Shuffle sixth-graders and shutter schools?

They’re calling it the “campus consolidation committee,” but everyone knows that translates to a much blunter goal: closing schools.

But before the yet-to-be-appointed volunteer committee can get down to business, the Chico Unified School District Board of Trustees must decide what it wants to do with sixth-graders, an issue that is sure to make for the next big fight in the CUSD.

That fight will likely be bested by the one after it: which schools to close. Will it be the much-loved but expensive-to-run small schools in Nord, Cohasset and Forest Ranch? Or will it be one or more of the 13 elementary schools in town? The CUSD says closing all the small schools would save $436,650; each in-town closure would save $425,000.

The committee will also take into account a $35,000 demographics survey commissioned by the CUSD that’s due in this week. The firm is using high-tech mapping software and other techniques to determine where kids live and what schools they’re currently attending or expected to attend. Some trustees have expressed an interest in balancing schools socioeconomically, but all agree they want to see enrollment projections through 2013-14 and redraw school boundaries.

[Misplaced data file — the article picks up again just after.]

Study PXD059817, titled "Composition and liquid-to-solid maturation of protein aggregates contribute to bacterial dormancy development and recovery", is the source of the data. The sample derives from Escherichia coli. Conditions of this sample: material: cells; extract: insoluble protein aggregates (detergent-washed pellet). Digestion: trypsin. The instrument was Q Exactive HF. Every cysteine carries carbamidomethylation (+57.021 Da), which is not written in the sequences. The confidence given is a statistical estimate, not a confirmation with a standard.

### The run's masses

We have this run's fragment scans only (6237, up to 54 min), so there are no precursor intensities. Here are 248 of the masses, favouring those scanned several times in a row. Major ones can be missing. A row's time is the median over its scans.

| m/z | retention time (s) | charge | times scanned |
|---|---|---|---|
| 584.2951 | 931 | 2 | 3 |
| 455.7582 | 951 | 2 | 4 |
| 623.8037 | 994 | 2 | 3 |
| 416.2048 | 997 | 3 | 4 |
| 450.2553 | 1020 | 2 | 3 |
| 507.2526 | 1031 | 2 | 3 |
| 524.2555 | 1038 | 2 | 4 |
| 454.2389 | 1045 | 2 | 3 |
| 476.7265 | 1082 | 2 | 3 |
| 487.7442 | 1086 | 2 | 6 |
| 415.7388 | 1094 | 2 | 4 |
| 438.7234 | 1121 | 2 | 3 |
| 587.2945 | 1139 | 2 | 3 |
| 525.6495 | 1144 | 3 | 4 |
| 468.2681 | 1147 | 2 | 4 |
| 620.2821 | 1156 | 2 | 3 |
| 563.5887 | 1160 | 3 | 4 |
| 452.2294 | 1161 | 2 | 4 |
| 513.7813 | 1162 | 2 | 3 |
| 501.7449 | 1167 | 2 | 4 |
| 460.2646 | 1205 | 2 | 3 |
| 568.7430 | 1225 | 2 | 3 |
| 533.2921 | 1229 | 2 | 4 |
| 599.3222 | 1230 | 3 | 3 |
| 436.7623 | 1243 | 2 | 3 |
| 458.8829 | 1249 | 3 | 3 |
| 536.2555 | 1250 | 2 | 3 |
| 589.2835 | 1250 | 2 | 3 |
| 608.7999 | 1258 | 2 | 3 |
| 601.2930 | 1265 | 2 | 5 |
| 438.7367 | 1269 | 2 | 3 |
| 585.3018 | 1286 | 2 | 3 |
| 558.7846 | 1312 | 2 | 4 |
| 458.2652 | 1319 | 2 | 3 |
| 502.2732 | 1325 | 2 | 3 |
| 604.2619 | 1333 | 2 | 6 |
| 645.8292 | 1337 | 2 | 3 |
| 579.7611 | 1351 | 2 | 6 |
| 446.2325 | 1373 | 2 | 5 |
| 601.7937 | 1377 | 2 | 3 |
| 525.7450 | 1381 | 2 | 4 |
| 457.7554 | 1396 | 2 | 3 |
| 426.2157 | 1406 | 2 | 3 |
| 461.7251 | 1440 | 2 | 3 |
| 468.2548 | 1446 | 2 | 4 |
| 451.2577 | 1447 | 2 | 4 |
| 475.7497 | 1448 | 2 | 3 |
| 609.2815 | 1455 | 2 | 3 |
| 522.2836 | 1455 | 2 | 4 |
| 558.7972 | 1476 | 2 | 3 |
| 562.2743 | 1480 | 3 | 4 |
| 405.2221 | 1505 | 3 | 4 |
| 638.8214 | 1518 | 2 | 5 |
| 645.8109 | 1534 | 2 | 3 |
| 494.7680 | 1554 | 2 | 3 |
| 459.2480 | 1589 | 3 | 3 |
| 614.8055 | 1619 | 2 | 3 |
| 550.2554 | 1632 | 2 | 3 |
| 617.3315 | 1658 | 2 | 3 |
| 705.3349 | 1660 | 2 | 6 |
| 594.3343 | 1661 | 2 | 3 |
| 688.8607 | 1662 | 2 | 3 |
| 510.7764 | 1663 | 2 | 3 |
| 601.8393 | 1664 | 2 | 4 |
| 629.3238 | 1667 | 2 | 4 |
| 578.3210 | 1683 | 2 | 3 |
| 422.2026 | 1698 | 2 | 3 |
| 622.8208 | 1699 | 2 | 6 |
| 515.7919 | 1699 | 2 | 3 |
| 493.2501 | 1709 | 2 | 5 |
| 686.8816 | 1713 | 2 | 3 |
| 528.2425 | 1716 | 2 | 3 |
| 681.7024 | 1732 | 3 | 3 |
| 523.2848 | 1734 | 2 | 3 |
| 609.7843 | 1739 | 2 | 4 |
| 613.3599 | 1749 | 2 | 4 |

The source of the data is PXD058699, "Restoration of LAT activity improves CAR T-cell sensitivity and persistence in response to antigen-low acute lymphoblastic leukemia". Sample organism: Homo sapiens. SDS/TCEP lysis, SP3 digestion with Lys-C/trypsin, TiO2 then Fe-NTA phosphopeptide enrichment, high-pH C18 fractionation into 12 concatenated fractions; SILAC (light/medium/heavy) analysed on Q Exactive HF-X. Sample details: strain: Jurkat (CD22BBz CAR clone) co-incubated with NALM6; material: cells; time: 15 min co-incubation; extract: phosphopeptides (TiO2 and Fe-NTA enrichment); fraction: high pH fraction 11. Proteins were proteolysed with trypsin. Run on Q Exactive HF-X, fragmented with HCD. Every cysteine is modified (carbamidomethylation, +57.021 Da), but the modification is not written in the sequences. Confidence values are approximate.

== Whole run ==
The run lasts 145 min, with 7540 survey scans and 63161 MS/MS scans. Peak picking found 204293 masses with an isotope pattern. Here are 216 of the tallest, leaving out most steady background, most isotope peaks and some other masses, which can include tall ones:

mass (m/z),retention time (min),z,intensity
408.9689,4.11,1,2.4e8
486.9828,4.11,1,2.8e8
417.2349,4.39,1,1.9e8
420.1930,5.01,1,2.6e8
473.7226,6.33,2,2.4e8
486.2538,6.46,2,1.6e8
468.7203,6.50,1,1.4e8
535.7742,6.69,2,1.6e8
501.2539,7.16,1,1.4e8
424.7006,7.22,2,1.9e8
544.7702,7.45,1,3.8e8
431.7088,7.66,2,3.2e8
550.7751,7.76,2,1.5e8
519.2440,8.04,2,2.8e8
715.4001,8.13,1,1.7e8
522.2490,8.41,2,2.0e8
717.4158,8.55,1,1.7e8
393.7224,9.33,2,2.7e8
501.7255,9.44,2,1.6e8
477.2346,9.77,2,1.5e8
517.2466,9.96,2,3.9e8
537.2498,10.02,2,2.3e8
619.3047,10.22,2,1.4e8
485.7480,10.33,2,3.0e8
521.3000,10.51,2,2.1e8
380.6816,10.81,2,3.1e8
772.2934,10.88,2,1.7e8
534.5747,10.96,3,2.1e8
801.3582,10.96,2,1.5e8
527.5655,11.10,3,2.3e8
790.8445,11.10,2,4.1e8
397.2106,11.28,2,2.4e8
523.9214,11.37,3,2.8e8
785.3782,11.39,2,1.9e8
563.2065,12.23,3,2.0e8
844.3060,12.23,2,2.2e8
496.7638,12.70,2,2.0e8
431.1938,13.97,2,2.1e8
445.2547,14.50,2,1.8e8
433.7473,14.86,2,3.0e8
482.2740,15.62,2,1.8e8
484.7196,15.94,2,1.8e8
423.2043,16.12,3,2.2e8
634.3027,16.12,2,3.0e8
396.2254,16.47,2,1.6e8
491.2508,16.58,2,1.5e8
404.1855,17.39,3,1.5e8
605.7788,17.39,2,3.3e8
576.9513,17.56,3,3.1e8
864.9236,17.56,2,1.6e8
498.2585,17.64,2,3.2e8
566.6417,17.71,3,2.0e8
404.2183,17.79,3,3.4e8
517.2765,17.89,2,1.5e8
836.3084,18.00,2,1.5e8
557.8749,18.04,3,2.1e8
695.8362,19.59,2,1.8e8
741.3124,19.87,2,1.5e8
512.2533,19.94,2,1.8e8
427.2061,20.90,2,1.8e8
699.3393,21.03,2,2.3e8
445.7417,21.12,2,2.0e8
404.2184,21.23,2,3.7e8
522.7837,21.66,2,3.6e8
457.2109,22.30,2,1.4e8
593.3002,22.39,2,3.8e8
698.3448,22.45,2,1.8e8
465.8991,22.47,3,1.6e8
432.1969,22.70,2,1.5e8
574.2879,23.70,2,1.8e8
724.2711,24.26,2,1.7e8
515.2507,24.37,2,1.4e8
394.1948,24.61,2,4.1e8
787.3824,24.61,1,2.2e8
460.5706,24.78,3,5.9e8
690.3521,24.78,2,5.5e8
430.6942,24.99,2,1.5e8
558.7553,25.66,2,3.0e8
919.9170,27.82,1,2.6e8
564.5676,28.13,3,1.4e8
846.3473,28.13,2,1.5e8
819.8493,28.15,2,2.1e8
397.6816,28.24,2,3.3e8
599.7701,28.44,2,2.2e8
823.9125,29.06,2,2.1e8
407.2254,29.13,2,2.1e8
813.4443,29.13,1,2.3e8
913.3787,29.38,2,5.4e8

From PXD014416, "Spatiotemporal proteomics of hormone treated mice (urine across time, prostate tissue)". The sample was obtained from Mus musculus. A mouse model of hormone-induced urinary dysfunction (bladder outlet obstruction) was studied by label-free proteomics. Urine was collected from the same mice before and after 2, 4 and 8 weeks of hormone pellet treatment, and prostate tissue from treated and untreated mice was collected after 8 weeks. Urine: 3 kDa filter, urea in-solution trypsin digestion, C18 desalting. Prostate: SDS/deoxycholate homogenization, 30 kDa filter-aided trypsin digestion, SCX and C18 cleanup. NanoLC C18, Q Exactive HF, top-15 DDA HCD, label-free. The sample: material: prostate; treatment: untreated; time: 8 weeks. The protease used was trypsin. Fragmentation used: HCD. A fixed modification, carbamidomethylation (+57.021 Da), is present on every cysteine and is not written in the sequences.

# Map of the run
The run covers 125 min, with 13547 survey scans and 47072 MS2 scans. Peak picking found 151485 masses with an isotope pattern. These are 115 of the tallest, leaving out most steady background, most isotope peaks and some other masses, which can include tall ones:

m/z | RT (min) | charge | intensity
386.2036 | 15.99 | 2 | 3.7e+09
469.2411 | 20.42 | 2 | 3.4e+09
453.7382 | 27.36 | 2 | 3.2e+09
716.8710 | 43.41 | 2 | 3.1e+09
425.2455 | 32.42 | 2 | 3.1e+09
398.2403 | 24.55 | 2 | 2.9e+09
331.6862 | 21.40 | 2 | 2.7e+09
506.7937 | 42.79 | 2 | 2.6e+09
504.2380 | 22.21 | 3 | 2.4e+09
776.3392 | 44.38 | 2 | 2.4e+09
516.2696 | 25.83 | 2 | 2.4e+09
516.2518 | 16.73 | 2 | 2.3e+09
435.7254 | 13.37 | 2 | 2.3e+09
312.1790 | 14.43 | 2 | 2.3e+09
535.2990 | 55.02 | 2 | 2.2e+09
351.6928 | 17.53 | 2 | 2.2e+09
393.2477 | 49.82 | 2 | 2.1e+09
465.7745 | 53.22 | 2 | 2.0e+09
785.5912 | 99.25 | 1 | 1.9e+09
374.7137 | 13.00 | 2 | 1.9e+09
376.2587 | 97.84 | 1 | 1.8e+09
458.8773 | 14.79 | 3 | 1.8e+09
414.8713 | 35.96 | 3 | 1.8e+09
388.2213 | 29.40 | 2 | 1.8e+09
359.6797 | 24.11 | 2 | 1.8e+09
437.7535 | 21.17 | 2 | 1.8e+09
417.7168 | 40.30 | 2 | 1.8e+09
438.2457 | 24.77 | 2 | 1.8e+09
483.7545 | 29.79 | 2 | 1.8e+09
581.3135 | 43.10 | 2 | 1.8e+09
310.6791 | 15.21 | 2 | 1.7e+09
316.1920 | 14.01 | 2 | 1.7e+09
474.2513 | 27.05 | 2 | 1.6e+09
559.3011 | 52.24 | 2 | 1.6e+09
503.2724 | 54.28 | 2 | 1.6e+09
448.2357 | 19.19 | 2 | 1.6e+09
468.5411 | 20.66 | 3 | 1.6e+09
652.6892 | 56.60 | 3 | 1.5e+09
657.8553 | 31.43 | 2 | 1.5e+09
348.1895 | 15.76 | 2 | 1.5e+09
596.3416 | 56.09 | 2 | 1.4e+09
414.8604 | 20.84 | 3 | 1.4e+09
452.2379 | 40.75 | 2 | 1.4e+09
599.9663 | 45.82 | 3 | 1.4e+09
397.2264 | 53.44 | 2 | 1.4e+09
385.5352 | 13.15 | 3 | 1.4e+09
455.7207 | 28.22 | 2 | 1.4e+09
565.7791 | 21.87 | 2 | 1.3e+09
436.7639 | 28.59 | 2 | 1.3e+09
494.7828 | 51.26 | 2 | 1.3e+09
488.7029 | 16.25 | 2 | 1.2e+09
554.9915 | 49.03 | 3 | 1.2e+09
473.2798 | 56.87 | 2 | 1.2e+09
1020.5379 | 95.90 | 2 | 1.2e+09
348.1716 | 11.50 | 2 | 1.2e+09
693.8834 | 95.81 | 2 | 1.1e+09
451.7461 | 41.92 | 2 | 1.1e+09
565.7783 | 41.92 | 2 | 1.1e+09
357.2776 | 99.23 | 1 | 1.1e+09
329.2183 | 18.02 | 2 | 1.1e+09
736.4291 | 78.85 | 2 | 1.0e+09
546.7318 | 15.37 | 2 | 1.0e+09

The board plans to decide at its June 16 meeting which nine out of the 41 people being considered should be appointed to the committee. They agreed a good number would be nine members.

And, the board promised, the meetings will be wide open.

Board President Steve O’Bryan said the Campus Consolidation Committee will “absolutely” meet in public.

That’s unlike the Strategic Planning meetings of 2002 that were illegally shuttered by a prior board that didn’t want the participants to feel constrained or uncomfortable in their deliberations. That move earned the CUSD a threat of a lawsuit from Chico’s daily newspaper for violating the Ralph M. Brown Act, the state’s open-meeting law. All board-appointed committees must meet openly, but back then the CUSD tried to argue that it was actually the superintendent who had formed the Strategic Planning group.

After the decision about the sixth graders, which O’Bryan called "politically charged," is made, the committee will meet through January 2005 and submit a report to the board, after which public hearings will be held. If schools will be closed, it will affect jobs, so a vote will take place by mid-March to allow time to send notices of potential layoff.